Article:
Subcontractors that were not familiar with working in Iqaluit's extreme environment were thoroughly briefed about conditions and expectations before the start of the project. "We sat with them, talked and explained how it would be," says Walon. "Some of them accepted the challenge, and others did not."

Finding enough housing for the labor force was another challenge. To accommodate workers, Bouygues rented a former Iqaluit hotel and also assembled a mobile camp. During peak times, it also arranged hotel and apartment rentals to provide extra capacity. "It was a bit of logistic work, but we always managed to have someplace for the [contractors] to stay and not affect the work," he notes.

LEED in the Far North

Achieving Leadership in Energy and Environmental Design (LEED) certification adds complexity to any construction project, but it is especially challenging in the arctic, notes Walon. The team delivering YFB's new terminal took the challenge one step further and sought silver-level certification.

Obstacles emerged in several areas. For starters, it was not an option to earn credits by using local materials to avoid the impact of associated transportation. Instead, the team focused on credits it could achieve in the arctic north.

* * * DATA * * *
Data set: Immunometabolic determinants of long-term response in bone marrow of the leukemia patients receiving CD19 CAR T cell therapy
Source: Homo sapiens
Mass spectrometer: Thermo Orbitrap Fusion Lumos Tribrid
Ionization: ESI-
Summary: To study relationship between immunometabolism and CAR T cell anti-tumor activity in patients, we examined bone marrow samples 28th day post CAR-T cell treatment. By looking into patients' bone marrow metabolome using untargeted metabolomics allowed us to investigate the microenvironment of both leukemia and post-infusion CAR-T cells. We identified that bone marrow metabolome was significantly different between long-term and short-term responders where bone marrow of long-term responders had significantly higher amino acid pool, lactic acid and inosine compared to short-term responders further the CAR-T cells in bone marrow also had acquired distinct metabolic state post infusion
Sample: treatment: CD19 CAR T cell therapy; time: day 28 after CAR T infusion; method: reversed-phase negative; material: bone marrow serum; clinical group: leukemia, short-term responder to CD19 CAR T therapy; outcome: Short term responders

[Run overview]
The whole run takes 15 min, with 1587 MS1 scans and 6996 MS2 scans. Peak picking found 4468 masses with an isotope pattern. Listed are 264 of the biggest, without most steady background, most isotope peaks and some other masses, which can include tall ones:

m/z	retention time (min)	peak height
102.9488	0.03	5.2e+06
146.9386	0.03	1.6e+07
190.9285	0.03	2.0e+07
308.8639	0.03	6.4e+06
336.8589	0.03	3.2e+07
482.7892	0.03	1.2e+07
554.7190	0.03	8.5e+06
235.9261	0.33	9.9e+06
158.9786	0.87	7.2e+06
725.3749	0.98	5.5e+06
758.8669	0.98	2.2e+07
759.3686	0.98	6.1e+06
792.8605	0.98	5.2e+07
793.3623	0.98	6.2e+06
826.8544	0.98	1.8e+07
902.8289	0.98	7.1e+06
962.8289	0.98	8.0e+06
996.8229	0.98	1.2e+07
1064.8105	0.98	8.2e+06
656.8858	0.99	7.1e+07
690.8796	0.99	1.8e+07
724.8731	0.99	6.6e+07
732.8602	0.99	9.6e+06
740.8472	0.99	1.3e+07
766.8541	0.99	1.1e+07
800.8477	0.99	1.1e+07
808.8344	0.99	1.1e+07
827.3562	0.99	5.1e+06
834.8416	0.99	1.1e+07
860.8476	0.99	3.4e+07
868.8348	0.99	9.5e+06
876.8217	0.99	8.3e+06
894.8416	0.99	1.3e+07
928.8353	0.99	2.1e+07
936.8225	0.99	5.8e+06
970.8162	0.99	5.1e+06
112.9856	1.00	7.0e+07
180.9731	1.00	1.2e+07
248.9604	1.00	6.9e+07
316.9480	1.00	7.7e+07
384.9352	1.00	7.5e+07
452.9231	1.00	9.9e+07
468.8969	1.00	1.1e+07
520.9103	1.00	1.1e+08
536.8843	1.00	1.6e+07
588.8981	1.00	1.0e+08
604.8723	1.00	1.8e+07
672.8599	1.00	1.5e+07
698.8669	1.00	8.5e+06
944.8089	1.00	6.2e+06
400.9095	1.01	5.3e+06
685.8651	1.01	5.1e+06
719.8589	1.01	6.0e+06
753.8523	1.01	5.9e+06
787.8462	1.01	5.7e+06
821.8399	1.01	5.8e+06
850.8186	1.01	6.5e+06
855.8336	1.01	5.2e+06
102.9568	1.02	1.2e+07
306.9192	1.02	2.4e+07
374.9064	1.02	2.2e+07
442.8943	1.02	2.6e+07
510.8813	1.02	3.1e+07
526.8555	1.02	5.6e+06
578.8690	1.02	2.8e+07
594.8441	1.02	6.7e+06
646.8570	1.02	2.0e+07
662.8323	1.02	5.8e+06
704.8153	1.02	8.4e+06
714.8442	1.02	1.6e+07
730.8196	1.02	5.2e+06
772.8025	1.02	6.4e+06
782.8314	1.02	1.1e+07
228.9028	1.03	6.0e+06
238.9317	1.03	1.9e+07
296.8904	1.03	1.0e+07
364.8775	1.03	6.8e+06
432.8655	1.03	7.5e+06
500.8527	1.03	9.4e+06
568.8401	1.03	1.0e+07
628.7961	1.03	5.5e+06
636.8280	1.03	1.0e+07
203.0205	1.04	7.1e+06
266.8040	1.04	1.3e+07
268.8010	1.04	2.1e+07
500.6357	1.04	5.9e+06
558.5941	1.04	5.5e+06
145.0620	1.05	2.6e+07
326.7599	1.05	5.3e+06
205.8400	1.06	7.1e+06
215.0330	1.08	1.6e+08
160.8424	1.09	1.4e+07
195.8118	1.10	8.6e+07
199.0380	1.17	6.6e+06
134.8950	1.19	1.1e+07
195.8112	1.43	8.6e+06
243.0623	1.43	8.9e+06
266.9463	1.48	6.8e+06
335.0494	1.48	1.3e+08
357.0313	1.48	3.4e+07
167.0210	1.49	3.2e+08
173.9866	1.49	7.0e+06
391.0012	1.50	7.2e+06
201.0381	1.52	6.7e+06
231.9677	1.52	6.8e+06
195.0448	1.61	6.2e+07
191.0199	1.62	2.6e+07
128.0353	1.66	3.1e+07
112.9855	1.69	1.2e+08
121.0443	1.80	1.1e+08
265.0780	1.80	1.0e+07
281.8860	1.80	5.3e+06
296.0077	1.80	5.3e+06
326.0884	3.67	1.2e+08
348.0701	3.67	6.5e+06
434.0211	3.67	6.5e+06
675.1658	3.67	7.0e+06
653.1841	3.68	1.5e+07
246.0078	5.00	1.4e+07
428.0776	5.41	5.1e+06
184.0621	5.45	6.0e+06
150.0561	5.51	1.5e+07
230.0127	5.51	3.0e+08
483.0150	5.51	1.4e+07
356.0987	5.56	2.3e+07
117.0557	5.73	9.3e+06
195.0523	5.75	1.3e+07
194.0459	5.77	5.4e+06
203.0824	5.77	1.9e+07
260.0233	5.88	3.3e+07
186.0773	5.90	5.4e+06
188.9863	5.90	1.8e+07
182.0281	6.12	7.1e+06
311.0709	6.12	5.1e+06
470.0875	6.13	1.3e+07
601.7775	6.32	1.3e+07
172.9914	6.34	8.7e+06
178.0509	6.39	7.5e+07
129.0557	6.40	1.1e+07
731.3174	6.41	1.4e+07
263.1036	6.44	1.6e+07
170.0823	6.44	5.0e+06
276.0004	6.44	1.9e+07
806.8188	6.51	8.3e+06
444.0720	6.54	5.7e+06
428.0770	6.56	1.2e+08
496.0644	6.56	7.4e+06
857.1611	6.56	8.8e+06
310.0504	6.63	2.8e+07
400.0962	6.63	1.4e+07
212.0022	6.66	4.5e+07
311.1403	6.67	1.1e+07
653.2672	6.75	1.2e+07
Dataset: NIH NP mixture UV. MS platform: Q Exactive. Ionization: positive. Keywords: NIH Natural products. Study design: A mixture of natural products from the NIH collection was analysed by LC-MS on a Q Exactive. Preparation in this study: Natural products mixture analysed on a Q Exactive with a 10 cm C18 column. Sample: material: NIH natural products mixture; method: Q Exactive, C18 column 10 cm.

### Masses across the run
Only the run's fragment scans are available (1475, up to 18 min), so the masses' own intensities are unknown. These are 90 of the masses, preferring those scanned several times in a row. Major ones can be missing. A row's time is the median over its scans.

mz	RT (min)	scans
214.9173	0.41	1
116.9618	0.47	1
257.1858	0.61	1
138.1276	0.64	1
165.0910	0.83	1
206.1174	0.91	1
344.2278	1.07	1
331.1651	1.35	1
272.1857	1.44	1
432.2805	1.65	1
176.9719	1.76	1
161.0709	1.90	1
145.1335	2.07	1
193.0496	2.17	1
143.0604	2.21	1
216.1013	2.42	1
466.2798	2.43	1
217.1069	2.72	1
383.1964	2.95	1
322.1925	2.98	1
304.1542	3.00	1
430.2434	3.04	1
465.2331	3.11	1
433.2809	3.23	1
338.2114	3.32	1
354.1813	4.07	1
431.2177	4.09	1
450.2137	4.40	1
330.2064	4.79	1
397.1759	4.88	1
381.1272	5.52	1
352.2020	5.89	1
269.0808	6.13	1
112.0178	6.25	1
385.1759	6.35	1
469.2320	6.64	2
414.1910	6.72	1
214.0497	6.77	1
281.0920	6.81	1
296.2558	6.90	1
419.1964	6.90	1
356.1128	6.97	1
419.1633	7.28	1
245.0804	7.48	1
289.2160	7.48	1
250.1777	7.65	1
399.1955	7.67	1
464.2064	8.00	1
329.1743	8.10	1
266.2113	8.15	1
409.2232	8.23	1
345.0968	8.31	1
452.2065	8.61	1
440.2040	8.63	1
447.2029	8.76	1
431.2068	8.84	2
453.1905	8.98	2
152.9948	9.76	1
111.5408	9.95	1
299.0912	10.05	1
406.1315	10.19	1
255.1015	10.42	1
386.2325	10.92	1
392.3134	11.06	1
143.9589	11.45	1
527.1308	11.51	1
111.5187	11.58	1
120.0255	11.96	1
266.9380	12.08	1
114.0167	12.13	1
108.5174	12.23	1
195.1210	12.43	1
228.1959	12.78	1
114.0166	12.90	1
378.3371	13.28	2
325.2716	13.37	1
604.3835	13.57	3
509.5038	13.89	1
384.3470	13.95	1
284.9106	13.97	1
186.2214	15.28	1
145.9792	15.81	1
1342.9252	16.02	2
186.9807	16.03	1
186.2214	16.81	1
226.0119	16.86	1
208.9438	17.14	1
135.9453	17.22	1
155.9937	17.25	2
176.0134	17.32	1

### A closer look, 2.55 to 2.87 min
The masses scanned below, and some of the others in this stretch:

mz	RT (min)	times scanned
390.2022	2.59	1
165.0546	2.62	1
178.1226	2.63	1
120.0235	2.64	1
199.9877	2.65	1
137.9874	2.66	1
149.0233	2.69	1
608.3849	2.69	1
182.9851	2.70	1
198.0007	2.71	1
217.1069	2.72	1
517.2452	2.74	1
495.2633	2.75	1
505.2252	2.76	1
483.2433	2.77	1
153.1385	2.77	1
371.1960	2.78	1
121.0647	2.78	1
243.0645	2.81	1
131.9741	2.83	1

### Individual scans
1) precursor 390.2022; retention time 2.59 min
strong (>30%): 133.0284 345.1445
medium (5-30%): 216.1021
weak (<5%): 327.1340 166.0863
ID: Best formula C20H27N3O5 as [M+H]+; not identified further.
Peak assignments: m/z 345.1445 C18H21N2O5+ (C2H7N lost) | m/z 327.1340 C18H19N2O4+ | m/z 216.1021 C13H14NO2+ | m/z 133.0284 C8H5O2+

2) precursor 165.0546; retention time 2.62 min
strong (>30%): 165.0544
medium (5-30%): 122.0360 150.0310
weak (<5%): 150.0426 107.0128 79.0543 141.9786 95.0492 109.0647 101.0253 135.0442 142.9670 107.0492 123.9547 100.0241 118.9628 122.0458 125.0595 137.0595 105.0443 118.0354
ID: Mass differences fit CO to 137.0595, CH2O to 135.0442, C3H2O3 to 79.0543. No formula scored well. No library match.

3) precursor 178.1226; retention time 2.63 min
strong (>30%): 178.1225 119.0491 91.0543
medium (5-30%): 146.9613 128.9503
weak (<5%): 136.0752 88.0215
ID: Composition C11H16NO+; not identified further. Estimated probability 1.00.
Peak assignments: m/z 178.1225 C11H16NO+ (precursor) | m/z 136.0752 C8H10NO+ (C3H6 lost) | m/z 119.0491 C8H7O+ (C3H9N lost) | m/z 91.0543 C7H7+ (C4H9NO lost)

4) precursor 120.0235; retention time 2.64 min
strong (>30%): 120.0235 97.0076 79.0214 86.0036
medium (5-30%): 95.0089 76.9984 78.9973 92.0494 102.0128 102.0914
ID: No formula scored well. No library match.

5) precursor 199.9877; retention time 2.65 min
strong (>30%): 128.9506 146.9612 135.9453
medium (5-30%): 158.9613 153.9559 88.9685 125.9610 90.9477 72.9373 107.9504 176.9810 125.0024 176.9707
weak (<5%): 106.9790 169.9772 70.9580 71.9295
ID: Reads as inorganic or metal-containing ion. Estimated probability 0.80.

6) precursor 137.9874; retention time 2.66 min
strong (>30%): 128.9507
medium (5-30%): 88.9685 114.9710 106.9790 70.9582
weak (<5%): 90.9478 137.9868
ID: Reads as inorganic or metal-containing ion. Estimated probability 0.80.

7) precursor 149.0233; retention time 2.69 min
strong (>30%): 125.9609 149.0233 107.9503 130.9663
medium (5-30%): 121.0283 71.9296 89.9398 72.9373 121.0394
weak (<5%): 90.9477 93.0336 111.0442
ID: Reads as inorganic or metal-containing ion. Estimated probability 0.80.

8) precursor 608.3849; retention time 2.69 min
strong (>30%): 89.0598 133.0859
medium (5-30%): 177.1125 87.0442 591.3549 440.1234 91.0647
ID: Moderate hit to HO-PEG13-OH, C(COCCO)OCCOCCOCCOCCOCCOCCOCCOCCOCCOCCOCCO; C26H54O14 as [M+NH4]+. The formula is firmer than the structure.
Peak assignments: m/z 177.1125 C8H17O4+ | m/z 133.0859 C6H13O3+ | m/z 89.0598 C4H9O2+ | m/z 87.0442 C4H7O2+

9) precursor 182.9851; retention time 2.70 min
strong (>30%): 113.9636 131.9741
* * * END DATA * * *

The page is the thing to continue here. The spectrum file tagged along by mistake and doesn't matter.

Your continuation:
Air quality credit, which is often tough to come by, was one of the team's specific targets. "Most construction sites do not apply for this credit," Walon notes, explaining that last-minute painting and other product fumes make it hard to achieve. By allowing enough time in the construction schedule to flush the building with fresh air, the team at YFB received positive results on its air quality tests and netted the associated LEED points.

Reducing energy consumption was another focus. A combined heat and power unit uses the heat that is generated producing electricity for the terminal to warm spaces inside the building.

The final report supporting the project's application for LEED silver certification was sent to the Canada Green Building Council at the end of July.

Reflecting back on the project as a whole, Walon notes that continuous communication and early stakeholder involvement were particularly important while building YFB's new terminal. Iqaluit's challenging conditions and the unique public-private partnership that drove the project made the commonly cited factors vital, he explains. "There is no way to work alone and then get people involved."

O'Gorman, who manages the entity that will operate the terminal, agrees wholeheartedly: "It's the people and the collaborative approach of the consortium that make this project successful."

Subcategory: 
Terminals